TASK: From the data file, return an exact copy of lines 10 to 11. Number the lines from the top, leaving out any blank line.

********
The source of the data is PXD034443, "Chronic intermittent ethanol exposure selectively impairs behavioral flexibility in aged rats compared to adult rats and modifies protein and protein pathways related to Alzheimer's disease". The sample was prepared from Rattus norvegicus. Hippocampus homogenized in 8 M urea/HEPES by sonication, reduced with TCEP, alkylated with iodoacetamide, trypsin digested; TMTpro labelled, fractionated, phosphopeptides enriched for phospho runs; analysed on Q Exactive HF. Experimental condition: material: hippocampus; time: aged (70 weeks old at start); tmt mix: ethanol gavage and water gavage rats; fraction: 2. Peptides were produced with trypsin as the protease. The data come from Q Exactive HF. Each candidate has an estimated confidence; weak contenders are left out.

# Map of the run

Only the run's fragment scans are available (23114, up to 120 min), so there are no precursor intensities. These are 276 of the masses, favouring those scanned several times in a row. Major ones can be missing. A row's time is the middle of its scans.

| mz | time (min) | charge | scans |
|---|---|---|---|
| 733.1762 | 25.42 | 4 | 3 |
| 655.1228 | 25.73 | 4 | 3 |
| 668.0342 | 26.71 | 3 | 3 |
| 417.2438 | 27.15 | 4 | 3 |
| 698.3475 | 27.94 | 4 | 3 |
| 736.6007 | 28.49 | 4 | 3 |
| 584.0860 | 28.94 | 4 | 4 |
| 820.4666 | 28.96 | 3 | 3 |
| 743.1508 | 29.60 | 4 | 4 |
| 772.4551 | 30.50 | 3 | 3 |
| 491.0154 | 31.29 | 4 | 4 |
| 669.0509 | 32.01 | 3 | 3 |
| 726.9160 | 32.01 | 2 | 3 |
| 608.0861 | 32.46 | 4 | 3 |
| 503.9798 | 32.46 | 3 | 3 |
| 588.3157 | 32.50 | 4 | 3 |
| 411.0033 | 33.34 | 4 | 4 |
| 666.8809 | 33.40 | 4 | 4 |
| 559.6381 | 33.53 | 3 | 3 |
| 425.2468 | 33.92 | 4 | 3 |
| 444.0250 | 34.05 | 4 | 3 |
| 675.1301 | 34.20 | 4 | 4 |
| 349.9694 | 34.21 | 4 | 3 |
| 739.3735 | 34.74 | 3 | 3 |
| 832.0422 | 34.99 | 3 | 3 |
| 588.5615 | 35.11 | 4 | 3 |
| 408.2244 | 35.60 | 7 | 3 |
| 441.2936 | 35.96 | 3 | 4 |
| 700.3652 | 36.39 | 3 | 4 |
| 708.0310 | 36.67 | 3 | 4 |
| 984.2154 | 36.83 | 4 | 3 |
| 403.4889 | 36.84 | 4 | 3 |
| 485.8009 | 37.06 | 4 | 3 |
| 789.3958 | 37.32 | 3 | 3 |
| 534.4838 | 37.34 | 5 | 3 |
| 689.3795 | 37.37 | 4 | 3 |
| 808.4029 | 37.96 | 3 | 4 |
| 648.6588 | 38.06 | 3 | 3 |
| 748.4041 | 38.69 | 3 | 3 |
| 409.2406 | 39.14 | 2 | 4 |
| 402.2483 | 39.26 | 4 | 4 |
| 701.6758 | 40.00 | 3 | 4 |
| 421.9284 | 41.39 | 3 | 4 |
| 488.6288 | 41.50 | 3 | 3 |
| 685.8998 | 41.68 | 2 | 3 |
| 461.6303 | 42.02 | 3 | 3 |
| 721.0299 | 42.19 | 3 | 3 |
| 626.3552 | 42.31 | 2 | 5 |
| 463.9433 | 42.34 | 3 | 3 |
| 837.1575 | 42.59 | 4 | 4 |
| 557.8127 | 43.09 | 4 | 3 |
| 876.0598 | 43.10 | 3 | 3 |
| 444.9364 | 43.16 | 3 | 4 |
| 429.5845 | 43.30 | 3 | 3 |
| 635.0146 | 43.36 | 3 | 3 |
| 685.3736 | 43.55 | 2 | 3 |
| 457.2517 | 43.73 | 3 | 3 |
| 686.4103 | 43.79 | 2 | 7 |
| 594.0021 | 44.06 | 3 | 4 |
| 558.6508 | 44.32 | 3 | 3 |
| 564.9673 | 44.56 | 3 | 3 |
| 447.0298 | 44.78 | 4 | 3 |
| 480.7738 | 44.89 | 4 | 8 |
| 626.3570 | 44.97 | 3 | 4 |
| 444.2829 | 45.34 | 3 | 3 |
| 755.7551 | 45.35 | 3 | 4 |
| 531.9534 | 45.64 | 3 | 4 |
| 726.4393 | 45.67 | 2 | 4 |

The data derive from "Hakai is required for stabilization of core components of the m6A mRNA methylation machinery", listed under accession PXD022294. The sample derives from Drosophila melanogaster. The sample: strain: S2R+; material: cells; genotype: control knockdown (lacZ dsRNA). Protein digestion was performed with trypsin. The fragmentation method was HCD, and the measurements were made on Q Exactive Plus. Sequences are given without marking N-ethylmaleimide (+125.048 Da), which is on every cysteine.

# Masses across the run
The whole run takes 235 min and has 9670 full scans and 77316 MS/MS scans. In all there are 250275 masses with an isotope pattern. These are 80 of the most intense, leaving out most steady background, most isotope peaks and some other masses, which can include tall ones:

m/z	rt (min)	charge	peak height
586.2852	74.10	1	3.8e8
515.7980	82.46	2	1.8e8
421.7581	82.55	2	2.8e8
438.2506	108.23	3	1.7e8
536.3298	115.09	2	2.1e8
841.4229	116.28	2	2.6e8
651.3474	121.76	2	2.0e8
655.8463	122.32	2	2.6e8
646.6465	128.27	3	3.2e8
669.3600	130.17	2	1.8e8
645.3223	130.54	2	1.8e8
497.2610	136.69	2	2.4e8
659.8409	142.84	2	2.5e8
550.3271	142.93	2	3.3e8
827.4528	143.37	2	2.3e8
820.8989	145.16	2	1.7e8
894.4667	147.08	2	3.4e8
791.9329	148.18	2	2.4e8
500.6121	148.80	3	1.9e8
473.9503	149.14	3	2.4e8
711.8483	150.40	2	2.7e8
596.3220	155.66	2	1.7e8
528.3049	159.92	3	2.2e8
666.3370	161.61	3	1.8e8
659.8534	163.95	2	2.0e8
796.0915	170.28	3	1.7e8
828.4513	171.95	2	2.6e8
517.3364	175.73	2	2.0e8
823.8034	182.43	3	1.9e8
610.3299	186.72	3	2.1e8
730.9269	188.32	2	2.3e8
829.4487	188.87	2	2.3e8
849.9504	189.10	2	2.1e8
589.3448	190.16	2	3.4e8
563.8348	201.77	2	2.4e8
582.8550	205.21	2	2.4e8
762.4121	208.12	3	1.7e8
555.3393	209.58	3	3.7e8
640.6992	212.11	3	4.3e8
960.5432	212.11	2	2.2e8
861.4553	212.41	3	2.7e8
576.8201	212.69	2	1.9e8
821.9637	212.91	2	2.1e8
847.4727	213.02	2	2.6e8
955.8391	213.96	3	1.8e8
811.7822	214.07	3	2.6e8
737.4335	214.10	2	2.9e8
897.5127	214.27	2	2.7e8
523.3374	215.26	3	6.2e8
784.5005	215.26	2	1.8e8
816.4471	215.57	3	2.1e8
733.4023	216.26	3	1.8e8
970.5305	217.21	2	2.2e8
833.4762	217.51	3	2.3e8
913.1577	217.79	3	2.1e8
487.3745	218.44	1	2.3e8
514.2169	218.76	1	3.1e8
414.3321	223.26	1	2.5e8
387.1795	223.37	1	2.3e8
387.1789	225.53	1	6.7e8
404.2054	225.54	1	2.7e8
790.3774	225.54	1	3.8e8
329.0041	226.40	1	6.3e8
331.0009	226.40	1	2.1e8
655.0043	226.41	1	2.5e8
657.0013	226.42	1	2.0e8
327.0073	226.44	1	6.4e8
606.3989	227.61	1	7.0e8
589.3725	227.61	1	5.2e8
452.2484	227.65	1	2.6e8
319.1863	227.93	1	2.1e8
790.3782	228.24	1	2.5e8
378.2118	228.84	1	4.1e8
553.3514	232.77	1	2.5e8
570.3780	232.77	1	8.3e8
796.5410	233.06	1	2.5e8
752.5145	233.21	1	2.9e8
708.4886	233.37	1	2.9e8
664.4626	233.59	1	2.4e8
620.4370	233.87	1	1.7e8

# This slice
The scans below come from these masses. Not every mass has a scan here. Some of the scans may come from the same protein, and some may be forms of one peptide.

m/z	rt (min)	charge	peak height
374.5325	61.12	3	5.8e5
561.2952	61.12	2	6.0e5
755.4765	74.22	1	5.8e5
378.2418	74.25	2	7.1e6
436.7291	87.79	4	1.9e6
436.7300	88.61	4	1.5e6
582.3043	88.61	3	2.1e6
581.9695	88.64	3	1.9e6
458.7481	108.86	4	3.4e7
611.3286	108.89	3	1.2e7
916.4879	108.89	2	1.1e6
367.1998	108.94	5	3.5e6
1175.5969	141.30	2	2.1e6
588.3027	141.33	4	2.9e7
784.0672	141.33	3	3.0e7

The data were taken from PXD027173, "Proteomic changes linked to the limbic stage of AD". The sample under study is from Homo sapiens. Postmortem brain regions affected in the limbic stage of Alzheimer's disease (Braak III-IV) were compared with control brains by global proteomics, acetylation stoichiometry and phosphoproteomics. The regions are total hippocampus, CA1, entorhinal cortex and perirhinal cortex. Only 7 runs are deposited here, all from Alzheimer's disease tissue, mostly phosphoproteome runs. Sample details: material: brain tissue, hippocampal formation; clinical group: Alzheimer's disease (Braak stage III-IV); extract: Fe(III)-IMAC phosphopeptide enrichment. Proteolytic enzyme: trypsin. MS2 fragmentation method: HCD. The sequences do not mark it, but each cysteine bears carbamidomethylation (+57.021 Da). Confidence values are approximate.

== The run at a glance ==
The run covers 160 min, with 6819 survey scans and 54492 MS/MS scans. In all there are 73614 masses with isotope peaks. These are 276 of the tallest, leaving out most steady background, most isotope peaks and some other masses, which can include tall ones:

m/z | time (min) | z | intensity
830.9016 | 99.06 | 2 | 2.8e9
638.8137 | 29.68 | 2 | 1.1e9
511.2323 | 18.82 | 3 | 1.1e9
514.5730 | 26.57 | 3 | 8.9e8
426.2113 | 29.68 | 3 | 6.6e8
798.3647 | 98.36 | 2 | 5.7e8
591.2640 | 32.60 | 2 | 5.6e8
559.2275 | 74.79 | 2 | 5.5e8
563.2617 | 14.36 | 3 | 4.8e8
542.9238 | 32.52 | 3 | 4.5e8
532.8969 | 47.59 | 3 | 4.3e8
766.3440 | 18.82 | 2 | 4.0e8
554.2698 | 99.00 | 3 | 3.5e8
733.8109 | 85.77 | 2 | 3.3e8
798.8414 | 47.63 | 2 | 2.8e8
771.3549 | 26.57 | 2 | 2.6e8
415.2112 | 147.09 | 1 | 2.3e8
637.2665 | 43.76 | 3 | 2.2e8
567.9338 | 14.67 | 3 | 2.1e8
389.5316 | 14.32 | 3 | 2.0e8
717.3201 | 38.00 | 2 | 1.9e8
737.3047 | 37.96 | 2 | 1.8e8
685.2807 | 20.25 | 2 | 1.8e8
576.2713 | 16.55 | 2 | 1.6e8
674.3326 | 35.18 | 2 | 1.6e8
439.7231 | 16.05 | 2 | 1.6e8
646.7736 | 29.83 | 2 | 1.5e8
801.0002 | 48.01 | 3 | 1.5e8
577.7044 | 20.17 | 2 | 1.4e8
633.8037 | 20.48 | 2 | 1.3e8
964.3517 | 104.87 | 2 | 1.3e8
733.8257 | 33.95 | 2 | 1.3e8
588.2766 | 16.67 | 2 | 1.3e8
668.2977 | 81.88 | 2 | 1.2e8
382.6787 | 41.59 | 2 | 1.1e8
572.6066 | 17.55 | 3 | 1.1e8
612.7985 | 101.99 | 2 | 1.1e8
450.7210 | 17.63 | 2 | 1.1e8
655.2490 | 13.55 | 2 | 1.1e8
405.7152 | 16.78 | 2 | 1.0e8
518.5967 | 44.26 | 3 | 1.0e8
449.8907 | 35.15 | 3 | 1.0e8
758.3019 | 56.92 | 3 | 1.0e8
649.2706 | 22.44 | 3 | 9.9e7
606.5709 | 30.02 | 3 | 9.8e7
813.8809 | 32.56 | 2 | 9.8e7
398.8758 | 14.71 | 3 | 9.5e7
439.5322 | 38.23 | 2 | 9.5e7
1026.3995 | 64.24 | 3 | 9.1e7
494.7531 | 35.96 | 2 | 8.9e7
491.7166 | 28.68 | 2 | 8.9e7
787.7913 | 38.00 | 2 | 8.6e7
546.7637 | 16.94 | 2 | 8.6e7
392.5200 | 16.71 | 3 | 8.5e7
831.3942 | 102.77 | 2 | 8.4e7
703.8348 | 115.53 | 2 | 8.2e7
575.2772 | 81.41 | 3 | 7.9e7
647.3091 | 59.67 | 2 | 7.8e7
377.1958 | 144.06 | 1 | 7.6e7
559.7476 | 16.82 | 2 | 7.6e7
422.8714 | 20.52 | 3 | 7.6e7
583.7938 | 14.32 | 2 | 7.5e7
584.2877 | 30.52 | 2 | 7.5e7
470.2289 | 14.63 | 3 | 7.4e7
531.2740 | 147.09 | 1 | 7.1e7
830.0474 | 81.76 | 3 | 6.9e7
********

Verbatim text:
| 698.3475 | 27.94 | 4 | 3 |
| 736.6007 | 28.49 | 4 | 3 |